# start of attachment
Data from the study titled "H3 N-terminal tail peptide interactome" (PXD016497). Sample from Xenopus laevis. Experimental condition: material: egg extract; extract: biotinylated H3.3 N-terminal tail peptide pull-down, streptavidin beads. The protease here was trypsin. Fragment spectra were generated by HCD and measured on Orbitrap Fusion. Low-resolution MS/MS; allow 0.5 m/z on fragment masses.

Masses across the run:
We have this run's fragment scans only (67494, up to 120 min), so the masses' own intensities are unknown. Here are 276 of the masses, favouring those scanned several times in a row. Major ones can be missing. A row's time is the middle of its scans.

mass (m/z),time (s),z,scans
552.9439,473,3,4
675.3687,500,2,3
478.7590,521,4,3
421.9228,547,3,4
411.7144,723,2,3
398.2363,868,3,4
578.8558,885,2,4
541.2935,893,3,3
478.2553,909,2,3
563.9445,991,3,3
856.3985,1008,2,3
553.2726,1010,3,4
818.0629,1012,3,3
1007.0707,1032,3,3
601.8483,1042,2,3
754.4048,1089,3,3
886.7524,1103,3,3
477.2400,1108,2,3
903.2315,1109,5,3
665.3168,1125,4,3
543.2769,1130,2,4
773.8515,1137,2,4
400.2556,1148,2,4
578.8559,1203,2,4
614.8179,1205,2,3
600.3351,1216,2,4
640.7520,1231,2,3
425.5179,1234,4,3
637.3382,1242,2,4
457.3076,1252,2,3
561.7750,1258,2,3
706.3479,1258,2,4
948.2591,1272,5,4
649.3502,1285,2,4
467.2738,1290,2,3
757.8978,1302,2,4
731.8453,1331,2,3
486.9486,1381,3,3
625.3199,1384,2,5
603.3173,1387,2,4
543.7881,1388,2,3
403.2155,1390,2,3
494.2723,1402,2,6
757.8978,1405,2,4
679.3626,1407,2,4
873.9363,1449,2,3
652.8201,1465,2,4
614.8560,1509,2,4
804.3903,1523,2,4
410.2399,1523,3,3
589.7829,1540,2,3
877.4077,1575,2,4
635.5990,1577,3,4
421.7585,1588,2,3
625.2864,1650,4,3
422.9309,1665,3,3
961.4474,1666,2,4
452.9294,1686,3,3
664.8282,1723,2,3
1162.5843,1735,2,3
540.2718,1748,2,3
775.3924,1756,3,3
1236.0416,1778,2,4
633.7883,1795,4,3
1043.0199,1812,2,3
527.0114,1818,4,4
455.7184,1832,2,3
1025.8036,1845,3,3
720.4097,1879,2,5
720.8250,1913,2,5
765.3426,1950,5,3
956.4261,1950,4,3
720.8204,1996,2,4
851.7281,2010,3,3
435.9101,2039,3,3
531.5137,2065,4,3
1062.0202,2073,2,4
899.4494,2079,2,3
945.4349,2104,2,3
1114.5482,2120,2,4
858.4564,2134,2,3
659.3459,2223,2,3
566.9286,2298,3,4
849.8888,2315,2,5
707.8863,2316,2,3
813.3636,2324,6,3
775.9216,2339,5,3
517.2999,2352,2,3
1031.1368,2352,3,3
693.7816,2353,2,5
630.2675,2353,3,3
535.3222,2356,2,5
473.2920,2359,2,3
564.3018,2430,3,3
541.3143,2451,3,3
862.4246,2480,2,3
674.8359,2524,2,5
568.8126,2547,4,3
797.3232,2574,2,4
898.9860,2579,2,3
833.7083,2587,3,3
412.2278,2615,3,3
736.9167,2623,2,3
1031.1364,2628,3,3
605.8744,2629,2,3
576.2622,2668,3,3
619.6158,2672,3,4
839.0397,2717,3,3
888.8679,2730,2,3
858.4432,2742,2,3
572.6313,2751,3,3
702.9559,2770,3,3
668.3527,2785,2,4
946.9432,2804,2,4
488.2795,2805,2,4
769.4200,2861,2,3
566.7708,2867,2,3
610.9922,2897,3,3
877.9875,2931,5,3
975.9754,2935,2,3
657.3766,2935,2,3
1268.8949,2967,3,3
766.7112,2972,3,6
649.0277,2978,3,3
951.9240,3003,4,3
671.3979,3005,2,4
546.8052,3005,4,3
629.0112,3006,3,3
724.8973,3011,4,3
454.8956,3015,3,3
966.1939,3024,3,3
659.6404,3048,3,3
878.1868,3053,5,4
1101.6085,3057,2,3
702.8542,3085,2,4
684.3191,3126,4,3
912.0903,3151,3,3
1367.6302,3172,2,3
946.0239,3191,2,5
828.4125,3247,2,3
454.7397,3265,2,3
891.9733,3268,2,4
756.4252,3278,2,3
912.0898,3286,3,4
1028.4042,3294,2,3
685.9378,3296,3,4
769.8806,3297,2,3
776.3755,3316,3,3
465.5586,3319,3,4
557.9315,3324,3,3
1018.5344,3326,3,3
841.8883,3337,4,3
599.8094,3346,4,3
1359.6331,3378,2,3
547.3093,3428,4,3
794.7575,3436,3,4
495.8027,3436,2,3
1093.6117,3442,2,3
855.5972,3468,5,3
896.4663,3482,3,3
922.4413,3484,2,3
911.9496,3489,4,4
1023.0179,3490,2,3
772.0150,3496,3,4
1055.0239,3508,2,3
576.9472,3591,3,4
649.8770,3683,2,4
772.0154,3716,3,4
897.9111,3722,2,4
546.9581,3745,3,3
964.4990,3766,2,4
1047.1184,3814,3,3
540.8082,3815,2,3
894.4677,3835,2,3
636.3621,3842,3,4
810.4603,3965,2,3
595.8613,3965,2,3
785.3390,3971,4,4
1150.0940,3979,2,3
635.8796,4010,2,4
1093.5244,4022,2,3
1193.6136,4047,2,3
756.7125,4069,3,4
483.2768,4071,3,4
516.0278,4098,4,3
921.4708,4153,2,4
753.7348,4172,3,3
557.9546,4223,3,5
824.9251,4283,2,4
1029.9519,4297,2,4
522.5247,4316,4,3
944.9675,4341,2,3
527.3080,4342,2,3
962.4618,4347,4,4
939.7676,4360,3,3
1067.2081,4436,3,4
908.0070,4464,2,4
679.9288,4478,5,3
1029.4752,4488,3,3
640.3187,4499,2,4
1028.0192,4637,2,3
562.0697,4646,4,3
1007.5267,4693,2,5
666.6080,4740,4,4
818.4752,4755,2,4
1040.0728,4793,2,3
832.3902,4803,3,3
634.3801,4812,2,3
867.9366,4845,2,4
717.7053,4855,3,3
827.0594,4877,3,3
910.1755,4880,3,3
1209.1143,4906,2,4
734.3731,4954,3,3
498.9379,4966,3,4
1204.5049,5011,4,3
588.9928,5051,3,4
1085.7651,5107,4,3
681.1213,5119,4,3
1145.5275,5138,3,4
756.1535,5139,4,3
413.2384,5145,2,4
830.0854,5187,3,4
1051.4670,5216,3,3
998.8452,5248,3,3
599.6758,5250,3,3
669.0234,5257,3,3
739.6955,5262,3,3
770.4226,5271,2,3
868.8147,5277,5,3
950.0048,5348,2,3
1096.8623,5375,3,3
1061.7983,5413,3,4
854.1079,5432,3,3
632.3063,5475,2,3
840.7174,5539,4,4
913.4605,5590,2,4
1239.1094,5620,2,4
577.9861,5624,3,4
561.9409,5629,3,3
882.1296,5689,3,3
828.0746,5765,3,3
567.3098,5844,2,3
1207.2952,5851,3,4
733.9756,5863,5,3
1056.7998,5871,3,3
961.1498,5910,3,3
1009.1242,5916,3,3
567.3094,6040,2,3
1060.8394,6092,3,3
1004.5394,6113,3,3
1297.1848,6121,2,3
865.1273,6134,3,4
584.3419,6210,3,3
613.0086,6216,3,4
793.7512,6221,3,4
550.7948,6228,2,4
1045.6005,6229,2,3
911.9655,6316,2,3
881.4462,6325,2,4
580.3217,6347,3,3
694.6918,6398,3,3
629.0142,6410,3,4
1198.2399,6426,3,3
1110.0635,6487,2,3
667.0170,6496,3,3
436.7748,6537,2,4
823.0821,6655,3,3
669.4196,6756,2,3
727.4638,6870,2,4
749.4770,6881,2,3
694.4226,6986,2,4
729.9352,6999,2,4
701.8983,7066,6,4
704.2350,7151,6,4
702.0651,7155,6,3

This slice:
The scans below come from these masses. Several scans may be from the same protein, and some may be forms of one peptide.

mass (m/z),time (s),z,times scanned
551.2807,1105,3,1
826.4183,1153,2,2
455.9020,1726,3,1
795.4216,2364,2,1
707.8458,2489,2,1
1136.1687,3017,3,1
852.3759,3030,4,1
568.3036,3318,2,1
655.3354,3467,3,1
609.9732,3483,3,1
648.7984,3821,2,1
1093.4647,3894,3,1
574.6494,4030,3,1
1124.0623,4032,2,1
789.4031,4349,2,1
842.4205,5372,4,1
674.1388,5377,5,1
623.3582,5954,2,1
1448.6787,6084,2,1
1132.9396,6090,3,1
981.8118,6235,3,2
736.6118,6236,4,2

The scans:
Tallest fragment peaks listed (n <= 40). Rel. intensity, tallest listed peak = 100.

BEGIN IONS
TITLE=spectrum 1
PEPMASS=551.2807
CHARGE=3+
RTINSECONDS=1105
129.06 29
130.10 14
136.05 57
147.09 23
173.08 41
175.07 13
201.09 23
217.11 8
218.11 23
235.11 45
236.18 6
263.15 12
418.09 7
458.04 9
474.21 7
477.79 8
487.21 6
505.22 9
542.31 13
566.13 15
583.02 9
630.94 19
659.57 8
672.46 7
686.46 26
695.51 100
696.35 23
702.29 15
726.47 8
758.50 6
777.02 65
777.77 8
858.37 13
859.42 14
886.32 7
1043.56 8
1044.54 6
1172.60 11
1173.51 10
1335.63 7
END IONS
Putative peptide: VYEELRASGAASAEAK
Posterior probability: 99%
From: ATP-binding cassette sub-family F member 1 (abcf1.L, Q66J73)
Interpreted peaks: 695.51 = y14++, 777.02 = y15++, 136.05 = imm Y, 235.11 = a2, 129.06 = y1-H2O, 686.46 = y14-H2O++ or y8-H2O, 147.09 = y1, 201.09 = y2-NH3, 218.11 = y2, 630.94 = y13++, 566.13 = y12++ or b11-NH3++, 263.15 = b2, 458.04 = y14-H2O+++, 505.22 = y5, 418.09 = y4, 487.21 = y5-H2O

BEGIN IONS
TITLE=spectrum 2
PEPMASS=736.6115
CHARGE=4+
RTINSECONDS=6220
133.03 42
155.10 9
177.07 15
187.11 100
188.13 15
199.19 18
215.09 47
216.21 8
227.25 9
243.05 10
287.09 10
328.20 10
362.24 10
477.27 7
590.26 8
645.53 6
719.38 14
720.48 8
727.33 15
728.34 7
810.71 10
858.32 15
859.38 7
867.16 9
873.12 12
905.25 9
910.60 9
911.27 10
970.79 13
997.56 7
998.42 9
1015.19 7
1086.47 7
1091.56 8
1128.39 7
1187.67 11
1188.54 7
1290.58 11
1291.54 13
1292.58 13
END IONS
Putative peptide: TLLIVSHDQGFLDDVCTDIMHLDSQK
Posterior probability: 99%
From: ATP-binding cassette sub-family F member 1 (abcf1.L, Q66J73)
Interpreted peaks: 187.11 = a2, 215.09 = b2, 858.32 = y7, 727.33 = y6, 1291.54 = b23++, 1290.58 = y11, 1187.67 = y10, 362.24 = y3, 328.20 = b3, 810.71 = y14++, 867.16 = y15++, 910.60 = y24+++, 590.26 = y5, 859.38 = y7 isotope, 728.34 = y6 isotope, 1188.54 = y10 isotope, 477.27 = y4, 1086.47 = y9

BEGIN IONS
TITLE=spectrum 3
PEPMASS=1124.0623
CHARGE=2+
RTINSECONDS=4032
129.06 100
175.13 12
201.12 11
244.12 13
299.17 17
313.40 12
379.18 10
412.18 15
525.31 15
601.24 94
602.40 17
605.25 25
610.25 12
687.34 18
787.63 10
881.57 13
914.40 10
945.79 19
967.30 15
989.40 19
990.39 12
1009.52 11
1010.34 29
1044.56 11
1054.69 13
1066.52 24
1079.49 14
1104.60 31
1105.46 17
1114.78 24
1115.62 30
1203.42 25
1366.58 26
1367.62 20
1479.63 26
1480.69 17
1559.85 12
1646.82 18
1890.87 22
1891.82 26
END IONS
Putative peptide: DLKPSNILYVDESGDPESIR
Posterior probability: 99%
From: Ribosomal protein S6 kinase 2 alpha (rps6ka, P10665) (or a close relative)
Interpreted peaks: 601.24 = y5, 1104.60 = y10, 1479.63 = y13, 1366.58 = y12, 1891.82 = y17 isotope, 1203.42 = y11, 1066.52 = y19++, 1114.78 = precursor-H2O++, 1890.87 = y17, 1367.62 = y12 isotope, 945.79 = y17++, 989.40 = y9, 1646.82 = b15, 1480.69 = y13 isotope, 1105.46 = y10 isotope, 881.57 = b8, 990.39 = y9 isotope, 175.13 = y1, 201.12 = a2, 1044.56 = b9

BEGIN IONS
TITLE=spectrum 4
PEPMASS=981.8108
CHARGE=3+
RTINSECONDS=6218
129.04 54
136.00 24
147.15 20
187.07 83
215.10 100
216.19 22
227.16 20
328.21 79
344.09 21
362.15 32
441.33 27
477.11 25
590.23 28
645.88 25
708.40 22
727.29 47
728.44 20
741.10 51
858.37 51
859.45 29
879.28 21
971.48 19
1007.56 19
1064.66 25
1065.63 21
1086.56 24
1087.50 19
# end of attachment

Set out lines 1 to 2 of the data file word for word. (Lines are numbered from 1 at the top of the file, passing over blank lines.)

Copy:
Data from the study titled "H3 N-terminal tail peptide interactome" (PXD016497). Sample from Xenopus laevis. Experimental condition: material: egg extract; extract: biotinylated H3.3 N-terminal tail peptide pull-down, streptavidin beads. The protease here was trypsin. Fragment spectra were generated by HCD and measured on Orbitrap Fusion. Low-resolution MS/MS; allow 0.5 m/z on fragment masses.

Masses across the run: